Taken in isolation, this all works fine. The application can now be modularised, and I can depend on a project that is not modularised:

 module com.foo.myapp {
  requires guava;  // guava not yet modularised, so use the filename
 }

But in order to work, the module-info.java file must specify the dependency as being on the filename, not the module name.

The astute will note that depending on the module name is generally not possible until the dependency is a module. But equally, depending on the filename is using a name that is going to be wrong once the dependency is turned into a module:

 module com.foo.myapp {
  requires com.google.common;  // now guava has been modularised
 }

It is this change of name that is at the heart of the problem. Essentially it means that the name used to define the dependencies of your library/application will change once they are modularised. While this name change is fine in a private codebase, it will be hell in the world of Java open source.

Impact of automatic modules

To fully understand how automatic modules affect the open source Java community, it is best to look at a use case. Lets consider what happens if an open source project is released that depends on a filename instead of a module name. And then another open source project is released that depends on that:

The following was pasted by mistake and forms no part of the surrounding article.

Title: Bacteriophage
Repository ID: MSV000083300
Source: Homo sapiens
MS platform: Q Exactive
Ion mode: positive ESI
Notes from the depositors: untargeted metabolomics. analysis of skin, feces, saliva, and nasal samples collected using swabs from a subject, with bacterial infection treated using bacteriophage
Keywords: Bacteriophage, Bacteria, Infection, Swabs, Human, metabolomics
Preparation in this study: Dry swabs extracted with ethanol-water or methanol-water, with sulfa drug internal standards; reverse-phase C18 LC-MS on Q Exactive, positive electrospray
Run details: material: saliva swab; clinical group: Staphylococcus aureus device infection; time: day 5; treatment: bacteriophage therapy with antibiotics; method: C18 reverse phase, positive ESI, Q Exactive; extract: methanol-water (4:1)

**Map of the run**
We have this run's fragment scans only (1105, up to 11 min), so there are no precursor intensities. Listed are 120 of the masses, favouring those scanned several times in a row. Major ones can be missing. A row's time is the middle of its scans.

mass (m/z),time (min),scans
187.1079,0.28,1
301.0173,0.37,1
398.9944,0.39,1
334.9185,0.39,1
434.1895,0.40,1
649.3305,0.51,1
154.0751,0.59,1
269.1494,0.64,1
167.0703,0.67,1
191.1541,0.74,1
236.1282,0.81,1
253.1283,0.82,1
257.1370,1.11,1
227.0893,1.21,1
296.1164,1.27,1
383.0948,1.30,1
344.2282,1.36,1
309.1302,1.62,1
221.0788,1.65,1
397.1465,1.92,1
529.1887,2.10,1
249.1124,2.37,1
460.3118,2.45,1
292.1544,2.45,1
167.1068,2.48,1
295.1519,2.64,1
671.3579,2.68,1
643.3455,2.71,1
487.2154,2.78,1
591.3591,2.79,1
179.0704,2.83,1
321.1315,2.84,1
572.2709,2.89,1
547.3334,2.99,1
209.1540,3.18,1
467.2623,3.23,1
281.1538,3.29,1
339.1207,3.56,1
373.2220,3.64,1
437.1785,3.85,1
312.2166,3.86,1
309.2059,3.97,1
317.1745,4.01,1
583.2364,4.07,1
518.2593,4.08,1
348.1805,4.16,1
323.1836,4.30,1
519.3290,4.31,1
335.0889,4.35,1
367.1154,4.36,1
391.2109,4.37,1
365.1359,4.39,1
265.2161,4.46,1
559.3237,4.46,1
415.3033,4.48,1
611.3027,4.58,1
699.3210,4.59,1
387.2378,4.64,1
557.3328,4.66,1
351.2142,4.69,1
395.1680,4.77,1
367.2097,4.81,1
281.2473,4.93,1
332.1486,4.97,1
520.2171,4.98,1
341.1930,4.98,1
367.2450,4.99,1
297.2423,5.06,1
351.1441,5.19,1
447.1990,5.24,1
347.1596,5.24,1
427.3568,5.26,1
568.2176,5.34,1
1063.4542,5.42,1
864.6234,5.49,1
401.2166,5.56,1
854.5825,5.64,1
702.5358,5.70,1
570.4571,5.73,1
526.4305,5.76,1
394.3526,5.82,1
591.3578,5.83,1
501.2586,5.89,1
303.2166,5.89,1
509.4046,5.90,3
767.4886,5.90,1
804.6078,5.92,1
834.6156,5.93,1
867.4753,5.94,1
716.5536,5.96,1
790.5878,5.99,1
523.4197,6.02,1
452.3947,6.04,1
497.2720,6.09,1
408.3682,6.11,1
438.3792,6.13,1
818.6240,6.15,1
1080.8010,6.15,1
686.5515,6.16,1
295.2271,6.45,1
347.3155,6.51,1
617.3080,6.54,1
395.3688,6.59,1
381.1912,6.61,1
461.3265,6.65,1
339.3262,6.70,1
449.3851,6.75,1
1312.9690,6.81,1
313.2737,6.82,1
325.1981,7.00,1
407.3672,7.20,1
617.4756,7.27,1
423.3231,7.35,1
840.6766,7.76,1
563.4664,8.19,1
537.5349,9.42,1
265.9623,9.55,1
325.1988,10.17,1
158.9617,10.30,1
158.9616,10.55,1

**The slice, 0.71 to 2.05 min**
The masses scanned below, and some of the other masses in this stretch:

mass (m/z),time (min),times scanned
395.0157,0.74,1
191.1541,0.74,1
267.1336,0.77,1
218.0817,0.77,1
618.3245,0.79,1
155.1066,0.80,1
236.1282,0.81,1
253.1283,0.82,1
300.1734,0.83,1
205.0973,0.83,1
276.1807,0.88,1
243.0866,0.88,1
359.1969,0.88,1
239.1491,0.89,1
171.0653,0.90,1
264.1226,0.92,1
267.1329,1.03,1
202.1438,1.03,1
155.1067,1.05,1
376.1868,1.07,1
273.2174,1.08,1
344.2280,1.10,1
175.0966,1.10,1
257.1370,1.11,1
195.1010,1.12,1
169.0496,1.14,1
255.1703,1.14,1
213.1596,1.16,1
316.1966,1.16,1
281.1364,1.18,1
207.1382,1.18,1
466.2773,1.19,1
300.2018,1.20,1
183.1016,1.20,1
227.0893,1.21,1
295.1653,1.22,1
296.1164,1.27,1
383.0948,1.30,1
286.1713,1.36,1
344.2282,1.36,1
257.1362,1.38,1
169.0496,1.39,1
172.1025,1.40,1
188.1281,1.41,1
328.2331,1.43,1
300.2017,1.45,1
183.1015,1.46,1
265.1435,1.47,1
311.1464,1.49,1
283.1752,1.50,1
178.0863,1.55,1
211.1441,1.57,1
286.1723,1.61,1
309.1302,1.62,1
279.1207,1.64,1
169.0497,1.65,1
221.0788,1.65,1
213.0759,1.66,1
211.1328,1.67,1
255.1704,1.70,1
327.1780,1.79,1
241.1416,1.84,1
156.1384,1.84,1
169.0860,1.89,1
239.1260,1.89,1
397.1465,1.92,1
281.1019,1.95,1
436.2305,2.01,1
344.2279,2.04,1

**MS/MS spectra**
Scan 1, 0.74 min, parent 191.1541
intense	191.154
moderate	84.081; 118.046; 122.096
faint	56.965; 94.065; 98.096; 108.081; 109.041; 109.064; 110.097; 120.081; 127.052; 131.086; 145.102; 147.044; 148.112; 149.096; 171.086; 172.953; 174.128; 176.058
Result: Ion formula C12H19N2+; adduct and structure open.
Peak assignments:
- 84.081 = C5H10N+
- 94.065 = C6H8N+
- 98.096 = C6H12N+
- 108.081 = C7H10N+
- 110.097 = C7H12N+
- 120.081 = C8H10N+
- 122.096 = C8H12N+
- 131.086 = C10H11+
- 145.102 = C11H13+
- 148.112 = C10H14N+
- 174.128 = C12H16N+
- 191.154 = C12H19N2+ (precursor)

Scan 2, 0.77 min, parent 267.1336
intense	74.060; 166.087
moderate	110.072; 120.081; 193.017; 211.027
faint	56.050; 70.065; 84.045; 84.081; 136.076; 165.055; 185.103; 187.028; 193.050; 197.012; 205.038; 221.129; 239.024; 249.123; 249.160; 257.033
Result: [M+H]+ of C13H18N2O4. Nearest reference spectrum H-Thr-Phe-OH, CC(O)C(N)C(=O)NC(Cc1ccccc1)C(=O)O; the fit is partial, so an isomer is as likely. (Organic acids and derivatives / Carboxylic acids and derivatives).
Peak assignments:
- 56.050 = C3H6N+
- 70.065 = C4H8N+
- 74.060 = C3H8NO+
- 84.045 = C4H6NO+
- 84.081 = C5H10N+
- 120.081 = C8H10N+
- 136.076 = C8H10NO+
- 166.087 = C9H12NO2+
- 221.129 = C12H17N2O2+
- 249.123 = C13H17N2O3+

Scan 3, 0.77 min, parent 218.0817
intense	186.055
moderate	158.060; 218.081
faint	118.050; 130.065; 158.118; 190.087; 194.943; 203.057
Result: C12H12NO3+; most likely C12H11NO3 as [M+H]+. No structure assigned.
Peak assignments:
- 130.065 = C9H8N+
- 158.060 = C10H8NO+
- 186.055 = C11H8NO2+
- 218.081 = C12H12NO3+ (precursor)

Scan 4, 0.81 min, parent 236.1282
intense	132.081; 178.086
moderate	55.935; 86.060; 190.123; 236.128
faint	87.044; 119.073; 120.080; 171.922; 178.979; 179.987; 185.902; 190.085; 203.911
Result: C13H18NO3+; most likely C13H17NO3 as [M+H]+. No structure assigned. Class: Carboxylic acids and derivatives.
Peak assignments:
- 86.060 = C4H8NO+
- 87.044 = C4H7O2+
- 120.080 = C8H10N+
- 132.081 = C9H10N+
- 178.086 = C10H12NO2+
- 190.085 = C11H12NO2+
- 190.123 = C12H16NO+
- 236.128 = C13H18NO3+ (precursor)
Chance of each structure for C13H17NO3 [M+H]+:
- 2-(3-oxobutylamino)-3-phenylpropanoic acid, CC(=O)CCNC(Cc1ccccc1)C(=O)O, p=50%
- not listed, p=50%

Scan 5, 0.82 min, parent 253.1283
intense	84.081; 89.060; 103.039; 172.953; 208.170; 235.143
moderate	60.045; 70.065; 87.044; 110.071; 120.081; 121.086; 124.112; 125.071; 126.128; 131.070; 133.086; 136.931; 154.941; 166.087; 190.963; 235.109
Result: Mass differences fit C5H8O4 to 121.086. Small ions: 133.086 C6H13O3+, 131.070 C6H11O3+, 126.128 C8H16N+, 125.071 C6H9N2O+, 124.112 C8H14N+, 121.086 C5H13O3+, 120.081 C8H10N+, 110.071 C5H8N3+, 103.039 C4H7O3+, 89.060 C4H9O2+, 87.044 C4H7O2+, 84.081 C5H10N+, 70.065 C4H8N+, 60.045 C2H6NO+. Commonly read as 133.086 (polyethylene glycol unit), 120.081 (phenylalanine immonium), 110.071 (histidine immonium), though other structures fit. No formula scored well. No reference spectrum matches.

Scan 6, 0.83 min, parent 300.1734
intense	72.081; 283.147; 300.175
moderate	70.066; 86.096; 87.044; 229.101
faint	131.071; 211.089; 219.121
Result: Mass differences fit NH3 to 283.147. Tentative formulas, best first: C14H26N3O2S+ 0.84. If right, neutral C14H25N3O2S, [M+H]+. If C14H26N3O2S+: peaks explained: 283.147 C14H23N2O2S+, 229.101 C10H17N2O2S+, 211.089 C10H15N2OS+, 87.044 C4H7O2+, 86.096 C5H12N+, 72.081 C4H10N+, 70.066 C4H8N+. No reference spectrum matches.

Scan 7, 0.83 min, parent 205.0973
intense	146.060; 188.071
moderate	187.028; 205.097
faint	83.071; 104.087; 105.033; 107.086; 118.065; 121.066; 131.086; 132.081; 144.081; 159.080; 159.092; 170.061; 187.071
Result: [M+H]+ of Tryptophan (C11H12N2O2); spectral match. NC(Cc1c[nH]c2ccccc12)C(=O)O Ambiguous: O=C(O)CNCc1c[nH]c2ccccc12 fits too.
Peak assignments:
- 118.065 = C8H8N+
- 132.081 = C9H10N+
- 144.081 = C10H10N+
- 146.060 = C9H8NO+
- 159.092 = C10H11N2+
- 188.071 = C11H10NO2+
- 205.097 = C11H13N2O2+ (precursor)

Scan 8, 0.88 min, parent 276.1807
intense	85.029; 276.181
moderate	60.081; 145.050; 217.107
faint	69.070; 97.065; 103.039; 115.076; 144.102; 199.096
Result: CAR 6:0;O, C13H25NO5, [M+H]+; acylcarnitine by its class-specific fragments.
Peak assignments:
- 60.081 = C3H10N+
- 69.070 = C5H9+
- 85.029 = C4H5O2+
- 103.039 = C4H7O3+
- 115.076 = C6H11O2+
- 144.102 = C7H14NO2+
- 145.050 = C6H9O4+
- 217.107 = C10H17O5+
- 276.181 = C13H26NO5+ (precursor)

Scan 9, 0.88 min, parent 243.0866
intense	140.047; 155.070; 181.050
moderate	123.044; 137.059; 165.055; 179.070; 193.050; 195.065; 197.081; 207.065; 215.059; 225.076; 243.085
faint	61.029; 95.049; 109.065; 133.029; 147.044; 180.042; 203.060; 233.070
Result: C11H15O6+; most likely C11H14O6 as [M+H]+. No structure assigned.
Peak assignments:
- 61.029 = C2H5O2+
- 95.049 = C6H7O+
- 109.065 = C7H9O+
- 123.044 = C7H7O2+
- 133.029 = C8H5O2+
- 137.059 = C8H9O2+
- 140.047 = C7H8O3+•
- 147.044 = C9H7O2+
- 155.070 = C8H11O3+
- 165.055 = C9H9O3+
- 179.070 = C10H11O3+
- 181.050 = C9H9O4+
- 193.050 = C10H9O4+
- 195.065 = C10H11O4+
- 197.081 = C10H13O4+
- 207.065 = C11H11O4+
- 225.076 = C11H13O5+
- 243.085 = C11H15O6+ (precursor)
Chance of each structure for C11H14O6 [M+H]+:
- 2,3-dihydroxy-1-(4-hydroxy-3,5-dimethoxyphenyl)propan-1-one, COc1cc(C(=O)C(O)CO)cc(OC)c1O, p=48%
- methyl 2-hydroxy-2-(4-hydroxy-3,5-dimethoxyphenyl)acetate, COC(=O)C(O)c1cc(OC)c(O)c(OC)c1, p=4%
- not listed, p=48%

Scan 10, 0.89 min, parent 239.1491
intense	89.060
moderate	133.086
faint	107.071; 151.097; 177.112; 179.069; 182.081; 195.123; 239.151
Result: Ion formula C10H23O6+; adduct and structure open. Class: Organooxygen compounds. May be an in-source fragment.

Project Version Module name Requires
Strata v1 com.opengamma.strata org.joda.convert
guava (a filename)
Joda-Convert v1 org.joda.convert guava (a filename)
Guava v1 (not a module yet)  

What we now have is a graph of three projects, where the lowest is an automatic module, and the next two are real modules that depend on an automatic module. When Guava is finally modularised, a new release will occur. But Strata and Joda-Convert cannot immediately use the new release, because the module name they reference is now wrong:

Project Version Module name Requires
Strata v1 com.opengamma.strata org.joda.convert
guava (a filename)
Joda-Convert v1 org.joda.convert guava (a filename)
Guava v2 com.google.common  
  Module Hell - "guava" != "com.google.common"

As can be seen, this setup does not work. We have Module Hell The top two projects depend on "guava", not "com.google.common". And there is no way to have the same packages loaded under two different module names.

What happens if Joda-Convert is updated to match the new Guava? (Strata is not updated)

Project Version Module name Requires
Strata v1 com.opengamma.strata org.joda.convert
guava (a filename)
Joda-Convert v2 org.joda.convert com.google.common
Guava v2 com.google.common  
  Module Hell - "guava" != "com.google.common"

This configuration does not work. There is no way to have the same packages loaded under two different module names.

What happens if Strata is updated to match the new Guava? (Joda-Convert is not updated)

Project Version Module name Requires
Strata v2 com.opengamma.strata org.joda.convert
com.google.common
Joda-Convert v1 org.joda.convert guava (a filename)
Guava v2 com.google.common  
  Module Hell - "guava" != "com.google.common"

This configuration also does not work. There is no way to have the same packages loaded under two different module names.